SpaceX just landed its first stage at Landing Pad 1!
They made history tonight. Congratulations to all at SpaceX!
Gives one goosebumps. Great job, Mr.Musk and all at SpaceX. Just fantastic!
Git 'er done.
Congratulations to the entire Space X team.
@David - Here you go...
The enthusiasm and reaction to the landing is beyond words.
History in the making!
See also the other thread on SpaceX launch.
Going to watch the 45 minute video at Xmas.
So happy for them all.
Coming from someone who works for their competition, this is a real game changer. The take away here is now everyone will have to play catch up and design their own stage one return/reuse cores, otherwise Space X will be able to undercut everyone else on price alone to win the contracts.
This is going to make access to space at least 1/3 cheaper than it is now.
Hopefully this will allow other Senators to go against Shelby and Durbin . As many know these 2 Senators are for using Russian rockets to launch military sat. Go Space. X
Congratulations to the Space X team, very impressive achievement.
It was thrilling to watch ! Jules Verne could not have done it better :).....quite an achievement and milestone for space adventure.
It does concern me a bit though that Jeff Bezos may try to duplicate by building larger rockets and then trying to prove that he can quickly "home deliver" larger packages to your driveway :) !
1/3 cheaper? More like 3X - 30X cheaper. Depending on re-usability of the booster?
... of the booster.
I haven't heard anything on the news about this, as if it never happened.
BBC World News
Dutch National TV
Belgian National TV
I guess that it should already have been reported by all National TV channels. It's a big historical achievement.
@ Brian H,
Having worked in the rocket industry for 33 years I made the claim of 1/3 cheaper for a couple of reasons.
1) The stage one core, while being the largest portion of the rocket, it is just one of the main parts. The others' being the stage two core and the payload apparatus.
2) Even though it can now be re-used, it will have to be refurbished prior to use. It will have to be cleaned and tested to be re-certified as well as cabling and secondary structures that will need replacing because of heat damage.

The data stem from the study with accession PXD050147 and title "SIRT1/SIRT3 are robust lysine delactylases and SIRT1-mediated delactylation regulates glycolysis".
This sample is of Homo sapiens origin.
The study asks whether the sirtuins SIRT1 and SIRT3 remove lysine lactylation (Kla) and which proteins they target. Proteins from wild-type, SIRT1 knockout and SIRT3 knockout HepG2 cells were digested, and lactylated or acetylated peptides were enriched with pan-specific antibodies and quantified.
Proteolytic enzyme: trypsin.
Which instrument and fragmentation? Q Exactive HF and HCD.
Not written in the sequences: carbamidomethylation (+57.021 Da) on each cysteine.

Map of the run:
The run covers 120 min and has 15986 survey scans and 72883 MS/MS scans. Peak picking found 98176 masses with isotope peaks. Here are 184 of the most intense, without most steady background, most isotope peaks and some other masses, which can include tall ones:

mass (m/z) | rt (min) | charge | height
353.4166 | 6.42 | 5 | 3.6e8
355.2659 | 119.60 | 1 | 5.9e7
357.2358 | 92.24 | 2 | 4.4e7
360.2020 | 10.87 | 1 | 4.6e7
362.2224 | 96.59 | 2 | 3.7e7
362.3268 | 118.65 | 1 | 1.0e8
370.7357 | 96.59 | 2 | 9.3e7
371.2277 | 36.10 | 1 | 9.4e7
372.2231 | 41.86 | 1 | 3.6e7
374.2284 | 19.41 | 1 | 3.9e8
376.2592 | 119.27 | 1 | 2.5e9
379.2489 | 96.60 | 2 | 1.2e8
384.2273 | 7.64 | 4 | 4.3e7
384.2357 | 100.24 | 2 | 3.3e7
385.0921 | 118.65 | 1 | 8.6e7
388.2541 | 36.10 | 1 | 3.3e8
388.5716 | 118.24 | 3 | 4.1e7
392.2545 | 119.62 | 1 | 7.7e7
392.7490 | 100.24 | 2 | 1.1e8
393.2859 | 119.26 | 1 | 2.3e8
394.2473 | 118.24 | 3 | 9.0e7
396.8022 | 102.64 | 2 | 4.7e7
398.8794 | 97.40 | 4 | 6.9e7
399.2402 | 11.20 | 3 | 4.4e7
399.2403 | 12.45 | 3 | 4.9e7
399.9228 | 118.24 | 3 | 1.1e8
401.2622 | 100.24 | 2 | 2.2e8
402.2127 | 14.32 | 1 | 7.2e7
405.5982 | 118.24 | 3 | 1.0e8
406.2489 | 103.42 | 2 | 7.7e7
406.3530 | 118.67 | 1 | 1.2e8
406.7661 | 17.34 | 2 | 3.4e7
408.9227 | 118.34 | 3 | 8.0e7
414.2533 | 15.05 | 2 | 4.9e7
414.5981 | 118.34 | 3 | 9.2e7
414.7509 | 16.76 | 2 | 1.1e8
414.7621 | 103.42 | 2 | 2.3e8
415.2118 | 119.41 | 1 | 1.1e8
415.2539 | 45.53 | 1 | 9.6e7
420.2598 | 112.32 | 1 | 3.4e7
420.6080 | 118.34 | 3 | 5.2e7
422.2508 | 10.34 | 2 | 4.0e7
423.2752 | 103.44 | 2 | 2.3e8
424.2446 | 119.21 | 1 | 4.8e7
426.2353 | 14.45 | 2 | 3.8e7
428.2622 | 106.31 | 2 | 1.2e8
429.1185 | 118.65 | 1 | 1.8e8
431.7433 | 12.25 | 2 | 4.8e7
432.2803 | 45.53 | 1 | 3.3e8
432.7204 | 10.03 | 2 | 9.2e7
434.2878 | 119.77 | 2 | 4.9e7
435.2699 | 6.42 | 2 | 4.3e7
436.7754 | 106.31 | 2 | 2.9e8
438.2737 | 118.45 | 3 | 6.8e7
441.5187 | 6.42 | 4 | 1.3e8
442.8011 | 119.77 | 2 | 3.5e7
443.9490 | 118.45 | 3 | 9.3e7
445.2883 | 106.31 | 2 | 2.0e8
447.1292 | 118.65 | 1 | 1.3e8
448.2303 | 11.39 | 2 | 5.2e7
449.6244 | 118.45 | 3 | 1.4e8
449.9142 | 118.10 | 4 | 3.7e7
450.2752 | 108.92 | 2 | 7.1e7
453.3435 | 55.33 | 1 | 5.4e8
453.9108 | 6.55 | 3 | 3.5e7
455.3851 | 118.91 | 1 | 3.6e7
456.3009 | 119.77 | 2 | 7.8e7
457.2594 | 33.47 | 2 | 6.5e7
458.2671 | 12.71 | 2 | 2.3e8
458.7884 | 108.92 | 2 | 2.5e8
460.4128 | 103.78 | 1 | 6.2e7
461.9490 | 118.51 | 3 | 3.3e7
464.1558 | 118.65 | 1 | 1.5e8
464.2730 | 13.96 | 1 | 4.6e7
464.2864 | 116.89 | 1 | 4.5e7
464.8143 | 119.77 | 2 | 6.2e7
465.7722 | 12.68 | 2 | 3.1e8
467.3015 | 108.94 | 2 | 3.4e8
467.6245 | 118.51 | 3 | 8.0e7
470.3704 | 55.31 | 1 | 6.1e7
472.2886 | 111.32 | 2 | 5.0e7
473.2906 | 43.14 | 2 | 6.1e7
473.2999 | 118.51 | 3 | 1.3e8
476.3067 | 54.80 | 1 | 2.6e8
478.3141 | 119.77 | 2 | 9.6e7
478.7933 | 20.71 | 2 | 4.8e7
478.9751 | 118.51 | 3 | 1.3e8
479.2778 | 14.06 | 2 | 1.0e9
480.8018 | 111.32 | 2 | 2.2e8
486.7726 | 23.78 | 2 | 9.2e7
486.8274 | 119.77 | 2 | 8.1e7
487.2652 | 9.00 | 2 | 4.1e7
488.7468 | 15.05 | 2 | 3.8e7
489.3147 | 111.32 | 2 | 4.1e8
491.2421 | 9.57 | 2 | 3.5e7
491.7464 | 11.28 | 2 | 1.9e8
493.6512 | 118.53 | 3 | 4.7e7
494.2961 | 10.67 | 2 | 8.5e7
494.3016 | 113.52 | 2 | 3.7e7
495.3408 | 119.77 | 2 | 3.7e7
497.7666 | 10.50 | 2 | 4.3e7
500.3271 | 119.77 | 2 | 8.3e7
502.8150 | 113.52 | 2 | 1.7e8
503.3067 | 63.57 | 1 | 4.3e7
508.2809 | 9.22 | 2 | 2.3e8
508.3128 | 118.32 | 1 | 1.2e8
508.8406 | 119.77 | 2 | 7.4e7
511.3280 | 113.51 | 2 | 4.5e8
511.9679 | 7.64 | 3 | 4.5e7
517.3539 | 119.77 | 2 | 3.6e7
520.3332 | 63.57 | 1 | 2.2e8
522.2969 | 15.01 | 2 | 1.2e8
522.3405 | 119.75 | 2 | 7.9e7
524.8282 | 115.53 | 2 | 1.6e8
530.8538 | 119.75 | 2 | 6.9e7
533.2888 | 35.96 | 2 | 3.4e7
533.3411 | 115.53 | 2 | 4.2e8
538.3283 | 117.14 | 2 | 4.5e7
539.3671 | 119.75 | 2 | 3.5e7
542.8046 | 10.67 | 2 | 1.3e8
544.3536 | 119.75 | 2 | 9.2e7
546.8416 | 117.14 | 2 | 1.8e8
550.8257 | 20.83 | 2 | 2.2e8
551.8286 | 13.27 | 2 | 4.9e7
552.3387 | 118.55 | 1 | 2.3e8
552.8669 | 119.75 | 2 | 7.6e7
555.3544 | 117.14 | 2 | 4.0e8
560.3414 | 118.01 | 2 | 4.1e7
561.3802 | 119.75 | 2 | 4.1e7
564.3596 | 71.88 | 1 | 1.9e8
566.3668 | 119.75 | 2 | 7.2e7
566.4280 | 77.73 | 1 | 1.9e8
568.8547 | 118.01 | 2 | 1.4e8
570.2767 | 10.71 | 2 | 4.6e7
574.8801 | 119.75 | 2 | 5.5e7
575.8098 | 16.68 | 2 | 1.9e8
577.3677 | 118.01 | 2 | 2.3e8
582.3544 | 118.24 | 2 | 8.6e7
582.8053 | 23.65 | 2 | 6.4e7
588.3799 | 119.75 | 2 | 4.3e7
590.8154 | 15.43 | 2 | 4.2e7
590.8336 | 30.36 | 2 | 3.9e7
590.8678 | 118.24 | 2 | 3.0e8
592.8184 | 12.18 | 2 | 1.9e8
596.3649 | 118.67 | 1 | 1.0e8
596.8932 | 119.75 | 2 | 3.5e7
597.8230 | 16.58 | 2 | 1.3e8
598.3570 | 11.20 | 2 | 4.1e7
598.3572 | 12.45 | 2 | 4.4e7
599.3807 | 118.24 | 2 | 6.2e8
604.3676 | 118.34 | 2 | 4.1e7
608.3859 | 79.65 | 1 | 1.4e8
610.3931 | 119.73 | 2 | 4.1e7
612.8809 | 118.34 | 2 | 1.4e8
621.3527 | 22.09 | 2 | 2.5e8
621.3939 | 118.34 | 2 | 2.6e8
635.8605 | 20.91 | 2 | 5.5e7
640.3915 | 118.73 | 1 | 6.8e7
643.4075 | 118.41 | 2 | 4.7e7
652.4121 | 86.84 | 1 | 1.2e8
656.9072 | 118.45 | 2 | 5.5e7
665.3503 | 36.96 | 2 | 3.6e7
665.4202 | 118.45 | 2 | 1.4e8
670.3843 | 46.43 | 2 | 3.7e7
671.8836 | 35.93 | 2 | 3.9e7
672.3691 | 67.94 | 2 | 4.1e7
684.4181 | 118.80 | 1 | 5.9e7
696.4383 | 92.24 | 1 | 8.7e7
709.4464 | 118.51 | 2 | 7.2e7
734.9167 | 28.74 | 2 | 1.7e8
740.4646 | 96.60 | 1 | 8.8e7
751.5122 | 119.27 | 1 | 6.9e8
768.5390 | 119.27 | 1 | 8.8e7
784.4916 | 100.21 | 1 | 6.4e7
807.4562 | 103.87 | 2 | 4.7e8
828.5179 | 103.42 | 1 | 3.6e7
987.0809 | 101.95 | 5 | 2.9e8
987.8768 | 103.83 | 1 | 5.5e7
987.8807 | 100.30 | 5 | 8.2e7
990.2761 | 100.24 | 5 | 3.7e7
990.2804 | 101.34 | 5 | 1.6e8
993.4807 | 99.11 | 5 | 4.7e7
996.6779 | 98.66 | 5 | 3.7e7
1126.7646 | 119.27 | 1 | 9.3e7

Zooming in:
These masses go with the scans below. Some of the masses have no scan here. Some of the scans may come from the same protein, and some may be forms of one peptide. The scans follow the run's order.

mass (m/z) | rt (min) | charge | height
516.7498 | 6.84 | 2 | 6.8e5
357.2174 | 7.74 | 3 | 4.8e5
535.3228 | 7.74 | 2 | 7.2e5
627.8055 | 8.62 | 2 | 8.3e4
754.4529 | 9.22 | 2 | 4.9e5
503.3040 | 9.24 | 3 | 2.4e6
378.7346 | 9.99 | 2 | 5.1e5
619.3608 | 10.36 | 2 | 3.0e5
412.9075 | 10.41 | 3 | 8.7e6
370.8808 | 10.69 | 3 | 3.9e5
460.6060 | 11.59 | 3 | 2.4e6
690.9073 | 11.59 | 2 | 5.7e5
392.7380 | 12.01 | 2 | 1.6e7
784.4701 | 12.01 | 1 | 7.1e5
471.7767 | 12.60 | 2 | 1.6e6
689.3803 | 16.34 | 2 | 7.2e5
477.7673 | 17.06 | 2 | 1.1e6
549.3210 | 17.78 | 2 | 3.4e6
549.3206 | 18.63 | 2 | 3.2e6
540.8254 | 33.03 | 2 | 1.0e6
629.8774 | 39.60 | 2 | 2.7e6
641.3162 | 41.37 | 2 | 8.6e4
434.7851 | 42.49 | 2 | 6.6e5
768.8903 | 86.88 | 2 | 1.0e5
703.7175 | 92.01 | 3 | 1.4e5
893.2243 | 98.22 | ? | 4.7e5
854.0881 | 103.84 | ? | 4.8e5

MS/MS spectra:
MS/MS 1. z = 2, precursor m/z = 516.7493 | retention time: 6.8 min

If they can only get one more flight from the stage one core, the added bonus will only reduce the hardware cost by 1/3, at most. The rest of the costs would recur anyway as the man hours still have to be spent on the re-certification as if the stage were brand new.
Nothing will make the flight to space 3X to 30X cheaper unless everything on the rocket can be re-used, or another way to launch items into space is found, and since we know that the stage two core and payload structures burn up on re-entry, that will never happen. The payloads obviously aren't re-usable but their cost isn't usually calculated in the base rocket costs. However, each new payload requires new engineering, that must go into the overall design costs of the rocket, to determine the overall flight simulations prior to launch. This is to proof-out that the rocket will achieve orbit and payload insertion into the proper window per contract. There is a lot of recurring engineering that has to go into every flight that is unavoidable.
But having said this, Elon's team has made a remarkable achievement that others have said couldn't be done and will leave the rest of us playing catch-up. Just like Tesla is leaving the rest of the automotive industry do with their BEV's.
@Go_Peddle_4_me and BrianH,
Interesting discussions about whether reusable is cheaper:
I guess the question is whether the extra first stage fuel required for a soft return landing plus the extra durability that must be built into the first stage plus the cost of refurbishment exceed the cost of building a new single-use first stage.
Like Tesla's battery swap station, the good thing is that Musk has the guts to try new things to find out the actual answer, unlike so many in most industries today. Most just try to mask their fear of the unknown by trying to pretend they know that new things won't work using some sort of weak analysis that provides the safe answer they're looking for.
@Earl and Nagin
My points exactly. While it may be cheaper to reuse the stage one core, what if the tanks can't handle the pressurization the next flight? What if they discover stress cracks in the tanks from the first flight?
They'll have to redesign the core again to handle the additional stresses from flight to flight, and re-engineering is never cheap, but we'll see how things shake out for Space X. I actually wish them the best and all, because I think it will help the space faring countries/organizations out in the long run.
The main savings from the first stage are the merlin engines which have ~ 3 minutes of firing time. Even if the tanks are disposed of, the Merlin engines are good as new.
Not trying to argue semantics here, but even the engines will need to be refurbished and tested again. The stage one cores are not cheap to build either, so if they can be reused, they will save a lot of $$'s.
Me neither, but you are talking about the difference in cost between a tune-up and a new engine. 3 minutes of use may require NEITHER.
Unless you can cite to a source showing differently . . .
But since nobody has ever landed a rocket (Jeff Bozo excepted - lulz) we don't know.